Dickey does not write about beautiful subjects sometimes. His poems are always a little . . . off. That's why I love him. He doesn't mind if he makes his readers uncomfortable. In fact, I would say that Dickey went out of his way to make his readers squirm.
So, Constant Reader, you will be made to feel a tad strange this week when you read this blog.
Don't blame Saint Marty. Blame James Dickey. And enjoy it.
The Sheep Child
by: James Dickey
Farm boys wild to couple
With anything with soft-wooded trees
With mounds of earth mounds
Of pinestraw will keep themselves off
Animals by legends of their own:
In the hay-tunnel dark
And dung of barns, they will
Say I have heard tell
That in a museum in Atlanta
Way back in a corner somewhere
There’s this thing that’s only half
Sheep like a woolly baby
Pickled in alcohol because
Those things can’t live. his eyes
Are open but you can’t stand to look
I heard from somebody who ...
But this is now almost all
Gone. The boys have taken
Their own true wives in the city,
The sheep are safe in the west hill
Pasture but we who were born there
Still are not sure. Are we,
Because we remember, remembered
In the terrible dust of museums?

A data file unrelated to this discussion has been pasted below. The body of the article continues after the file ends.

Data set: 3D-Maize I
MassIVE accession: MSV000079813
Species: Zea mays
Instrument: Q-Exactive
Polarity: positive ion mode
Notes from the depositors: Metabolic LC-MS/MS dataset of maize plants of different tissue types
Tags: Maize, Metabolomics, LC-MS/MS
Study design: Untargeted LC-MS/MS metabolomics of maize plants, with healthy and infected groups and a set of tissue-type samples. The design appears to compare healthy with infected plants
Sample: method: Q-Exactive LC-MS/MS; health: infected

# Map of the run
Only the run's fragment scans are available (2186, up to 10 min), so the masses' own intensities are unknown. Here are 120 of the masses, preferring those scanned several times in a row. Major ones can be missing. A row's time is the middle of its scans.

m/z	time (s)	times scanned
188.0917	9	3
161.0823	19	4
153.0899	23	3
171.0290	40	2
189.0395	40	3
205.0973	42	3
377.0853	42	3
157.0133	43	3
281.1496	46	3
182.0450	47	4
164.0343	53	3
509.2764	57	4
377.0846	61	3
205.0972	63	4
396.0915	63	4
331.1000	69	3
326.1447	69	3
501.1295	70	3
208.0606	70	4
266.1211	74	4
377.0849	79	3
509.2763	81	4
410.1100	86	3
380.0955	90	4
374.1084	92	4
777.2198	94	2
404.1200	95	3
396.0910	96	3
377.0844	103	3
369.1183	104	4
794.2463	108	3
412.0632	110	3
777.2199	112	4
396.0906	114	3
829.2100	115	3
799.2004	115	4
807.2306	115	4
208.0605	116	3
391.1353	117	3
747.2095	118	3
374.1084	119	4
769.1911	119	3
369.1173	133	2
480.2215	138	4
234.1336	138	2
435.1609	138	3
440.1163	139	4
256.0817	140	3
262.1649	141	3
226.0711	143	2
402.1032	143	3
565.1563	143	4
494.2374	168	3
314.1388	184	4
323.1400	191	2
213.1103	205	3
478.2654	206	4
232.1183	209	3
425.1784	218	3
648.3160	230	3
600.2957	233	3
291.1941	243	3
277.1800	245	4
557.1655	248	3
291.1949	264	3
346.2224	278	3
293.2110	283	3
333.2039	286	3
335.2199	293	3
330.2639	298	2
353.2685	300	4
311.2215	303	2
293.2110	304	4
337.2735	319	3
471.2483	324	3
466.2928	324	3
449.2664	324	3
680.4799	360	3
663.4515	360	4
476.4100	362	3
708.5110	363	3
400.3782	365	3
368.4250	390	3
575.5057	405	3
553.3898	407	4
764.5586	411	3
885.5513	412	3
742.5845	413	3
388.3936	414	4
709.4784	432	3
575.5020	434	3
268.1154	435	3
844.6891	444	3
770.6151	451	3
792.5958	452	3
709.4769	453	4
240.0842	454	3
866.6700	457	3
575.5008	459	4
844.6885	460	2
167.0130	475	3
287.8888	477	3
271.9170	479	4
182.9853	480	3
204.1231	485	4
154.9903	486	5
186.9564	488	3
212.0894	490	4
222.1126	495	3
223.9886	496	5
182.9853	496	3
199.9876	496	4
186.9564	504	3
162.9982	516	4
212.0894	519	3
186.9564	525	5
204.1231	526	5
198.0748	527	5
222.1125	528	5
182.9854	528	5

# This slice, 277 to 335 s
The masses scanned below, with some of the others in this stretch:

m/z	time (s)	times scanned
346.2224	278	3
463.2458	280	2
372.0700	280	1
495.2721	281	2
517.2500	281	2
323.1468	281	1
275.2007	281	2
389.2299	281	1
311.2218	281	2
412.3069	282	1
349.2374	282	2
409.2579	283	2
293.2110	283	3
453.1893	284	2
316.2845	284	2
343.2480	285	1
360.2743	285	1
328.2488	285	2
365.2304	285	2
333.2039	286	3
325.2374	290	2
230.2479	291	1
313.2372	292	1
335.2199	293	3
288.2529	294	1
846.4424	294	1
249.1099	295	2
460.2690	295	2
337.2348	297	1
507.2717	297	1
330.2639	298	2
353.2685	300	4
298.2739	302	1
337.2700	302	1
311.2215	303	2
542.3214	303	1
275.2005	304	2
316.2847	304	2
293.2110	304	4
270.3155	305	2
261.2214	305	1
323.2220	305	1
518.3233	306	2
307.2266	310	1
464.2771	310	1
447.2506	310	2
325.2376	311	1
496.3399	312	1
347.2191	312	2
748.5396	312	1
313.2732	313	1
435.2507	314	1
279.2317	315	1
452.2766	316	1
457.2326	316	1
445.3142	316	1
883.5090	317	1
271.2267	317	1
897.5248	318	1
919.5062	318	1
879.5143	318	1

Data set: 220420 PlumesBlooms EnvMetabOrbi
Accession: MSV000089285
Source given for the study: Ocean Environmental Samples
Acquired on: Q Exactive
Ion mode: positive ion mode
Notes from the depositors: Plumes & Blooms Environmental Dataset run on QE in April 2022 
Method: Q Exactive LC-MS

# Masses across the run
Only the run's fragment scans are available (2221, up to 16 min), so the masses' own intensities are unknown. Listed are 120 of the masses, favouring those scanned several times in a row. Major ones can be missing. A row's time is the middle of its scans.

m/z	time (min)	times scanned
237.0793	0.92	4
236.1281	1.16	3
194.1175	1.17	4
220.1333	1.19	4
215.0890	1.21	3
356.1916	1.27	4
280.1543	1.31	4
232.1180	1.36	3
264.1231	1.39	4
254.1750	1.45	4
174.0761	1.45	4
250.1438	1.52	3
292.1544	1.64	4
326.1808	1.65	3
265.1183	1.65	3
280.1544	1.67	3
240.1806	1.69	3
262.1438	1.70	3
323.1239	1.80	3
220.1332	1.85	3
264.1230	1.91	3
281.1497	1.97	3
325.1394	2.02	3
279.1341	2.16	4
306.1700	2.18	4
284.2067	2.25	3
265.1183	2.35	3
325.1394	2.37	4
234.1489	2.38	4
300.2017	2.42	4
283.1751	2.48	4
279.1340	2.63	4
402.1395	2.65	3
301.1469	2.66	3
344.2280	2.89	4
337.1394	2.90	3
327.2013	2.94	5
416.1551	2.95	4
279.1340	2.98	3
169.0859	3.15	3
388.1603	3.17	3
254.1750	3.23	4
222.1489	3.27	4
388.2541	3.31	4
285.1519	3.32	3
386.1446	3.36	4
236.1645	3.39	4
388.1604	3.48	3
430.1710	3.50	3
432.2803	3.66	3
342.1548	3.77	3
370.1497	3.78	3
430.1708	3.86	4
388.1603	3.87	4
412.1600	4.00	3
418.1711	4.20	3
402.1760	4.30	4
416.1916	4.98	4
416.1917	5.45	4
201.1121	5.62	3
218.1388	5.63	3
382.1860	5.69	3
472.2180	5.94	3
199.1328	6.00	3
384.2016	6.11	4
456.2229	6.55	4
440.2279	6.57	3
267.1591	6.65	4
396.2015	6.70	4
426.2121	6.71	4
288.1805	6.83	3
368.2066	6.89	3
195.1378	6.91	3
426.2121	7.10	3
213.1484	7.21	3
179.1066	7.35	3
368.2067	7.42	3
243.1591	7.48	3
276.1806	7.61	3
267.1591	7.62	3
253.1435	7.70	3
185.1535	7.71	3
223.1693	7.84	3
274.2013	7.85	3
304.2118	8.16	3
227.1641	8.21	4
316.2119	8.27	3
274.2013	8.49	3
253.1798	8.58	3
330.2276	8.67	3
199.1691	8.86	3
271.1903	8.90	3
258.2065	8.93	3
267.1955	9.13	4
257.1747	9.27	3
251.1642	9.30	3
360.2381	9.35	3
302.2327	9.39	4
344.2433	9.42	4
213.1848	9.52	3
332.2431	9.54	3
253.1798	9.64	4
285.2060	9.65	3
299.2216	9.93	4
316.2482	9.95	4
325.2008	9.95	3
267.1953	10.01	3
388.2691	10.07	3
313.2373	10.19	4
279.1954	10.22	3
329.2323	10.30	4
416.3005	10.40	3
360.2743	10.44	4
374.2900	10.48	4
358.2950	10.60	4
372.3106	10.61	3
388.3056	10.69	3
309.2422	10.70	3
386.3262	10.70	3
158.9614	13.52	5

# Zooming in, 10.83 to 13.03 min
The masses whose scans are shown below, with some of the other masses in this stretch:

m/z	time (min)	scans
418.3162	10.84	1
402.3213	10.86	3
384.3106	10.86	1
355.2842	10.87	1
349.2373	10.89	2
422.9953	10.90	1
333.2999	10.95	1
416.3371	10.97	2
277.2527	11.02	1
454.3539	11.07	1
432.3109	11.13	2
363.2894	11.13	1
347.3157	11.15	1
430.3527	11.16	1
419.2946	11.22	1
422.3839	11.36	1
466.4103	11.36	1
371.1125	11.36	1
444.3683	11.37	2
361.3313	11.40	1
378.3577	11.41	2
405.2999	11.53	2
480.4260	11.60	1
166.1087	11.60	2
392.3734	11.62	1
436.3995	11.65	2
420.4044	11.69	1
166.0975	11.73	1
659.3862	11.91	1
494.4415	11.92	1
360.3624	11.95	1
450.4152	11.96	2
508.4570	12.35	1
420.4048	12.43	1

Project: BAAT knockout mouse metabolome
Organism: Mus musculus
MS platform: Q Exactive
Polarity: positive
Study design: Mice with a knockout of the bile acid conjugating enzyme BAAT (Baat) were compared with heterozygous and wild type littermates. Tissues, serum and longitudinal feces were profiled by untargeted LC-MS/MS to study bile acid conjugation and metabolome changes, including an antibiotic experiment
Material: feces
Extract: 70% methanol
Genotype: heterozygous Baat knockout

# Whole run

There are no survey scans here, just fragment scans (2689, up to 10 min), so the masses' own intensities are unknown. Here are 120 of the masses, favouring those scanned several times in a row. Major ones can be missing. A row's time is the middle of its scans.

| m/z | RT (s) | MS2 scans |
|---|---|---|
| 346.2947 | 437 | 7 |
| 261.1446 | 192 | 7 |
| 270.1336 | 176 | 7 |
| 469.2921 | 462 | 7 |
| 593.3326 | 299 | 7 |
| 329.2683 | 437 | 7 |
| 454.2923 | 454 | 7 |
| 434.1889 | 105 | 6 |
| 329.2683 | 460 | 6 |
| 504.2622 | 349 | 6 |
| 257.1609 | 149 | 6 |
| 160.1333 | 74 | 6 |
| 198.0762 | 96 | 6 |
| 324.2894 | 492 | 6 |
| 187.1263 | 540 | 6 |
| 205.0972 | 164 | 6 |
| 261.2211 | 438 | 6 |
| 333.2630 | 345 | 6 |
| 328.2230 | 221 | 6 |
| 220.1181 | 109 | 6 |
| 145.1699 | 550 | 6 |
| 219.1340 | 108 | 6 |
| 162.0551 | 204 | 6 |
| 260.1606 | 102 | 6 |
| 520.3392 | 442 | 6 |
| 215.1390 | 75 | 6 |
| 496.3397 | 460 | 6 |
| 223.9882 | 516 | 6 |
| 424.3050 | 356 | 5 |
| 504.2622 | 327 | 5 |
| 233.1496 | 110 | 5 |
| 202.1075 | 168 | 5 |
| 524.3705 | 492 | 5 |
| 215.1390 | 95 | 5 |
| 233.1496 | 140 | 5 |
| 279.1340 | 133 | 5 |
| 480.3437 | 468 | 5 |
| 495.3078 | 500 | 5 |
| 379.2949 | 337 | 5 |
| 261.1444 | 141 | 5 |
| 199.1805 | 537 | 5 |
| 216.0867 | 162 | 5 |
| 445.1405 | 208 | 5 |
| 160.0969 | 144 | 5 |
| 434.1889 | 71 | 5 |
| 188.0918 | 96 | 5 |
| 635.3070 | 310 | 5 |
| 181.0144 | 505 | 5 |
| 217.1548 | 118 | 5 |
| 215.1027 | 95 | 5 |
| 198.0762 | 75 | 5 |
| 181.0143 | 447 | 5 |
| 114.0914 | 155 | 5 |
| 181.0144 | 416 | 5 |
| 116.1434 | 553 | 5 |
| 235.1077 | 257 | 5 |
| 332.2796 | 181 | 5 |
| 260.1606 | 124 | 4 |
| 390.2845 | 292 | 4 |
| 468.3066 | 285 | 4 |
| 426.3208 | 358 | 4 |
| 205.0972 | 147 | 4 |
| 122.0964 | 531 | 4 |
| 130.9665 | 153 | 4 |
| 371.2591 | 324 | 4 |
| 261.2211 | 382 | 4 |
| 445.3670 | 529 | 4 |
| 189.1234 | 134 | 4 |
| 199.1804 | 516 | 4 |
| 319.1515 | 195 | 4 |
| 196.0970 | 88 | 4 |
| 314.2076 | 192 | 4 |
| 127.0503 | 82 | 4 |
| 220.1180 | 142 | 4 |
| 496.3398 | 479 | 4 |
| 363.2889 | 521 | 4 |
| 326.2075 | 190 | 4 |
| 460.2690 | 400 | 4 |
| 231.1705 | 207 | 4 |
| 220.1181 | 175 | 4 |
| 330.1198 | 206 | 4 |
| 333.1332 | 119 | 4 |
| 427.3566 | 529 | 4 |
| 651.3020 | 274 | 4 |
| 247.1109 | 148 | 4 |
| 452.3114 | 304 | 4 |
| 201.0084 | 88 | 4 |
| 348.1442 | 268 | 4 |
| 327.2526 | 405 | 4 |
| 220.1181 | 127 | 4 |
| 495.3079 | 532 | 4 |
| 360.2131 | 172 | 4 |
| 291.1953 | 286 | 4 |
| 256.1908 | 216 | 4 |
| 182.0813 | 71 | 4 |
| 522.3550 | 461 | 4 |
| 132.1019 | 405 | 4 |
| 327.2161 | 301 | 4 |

Merely with his eyes, the sheep-child may
Be saying saying
I am here, in my father’s house.
I who am half of your world, came deeply
To my mother in the long grass
Of the west pasture, where she stood like moonlight
Listening for foxes. It was something like love
From another world that seized her
From behind, and she gave, not lifting her head
Out of dew, without ever looking, her best
Self to that great need. Turned loose, she dipped her face
Farther into the chill of the earth, and in a sound
Of sobbing of something stumbling
Away, began, as she must do,
To carry me. I woke, dying,
In the summer sun of the hillside, with my eyes
Far more than human. I saw for a blazing moment
The great grassy world from both sides,
Man and beast in the round of their need,
And the hill wind stirred in my wool,
My hoof and my hand clasped each other,
I ate my one meal
Of milk, and died
Staring. From dark grass I came straight
To my father’s house, whose dust
Whirls up in the halls for no reason
When no one comes piling deep in a hellish mild corner,
And, through my immortal waters,
I meet the sun’s grains eye
To eye, and they fail at my closet of glass.
Dead, I am most surely living
In the minds of farm boys: I am he who drives
Them like wolves from the hound bitch and calf
And from the chaste ewe in the wind.
They go into woods into bean fields they go
Deep into their known right hands. Dreaming of me,
They groan they wait they sufferThemselves, they marry, they raise their kind.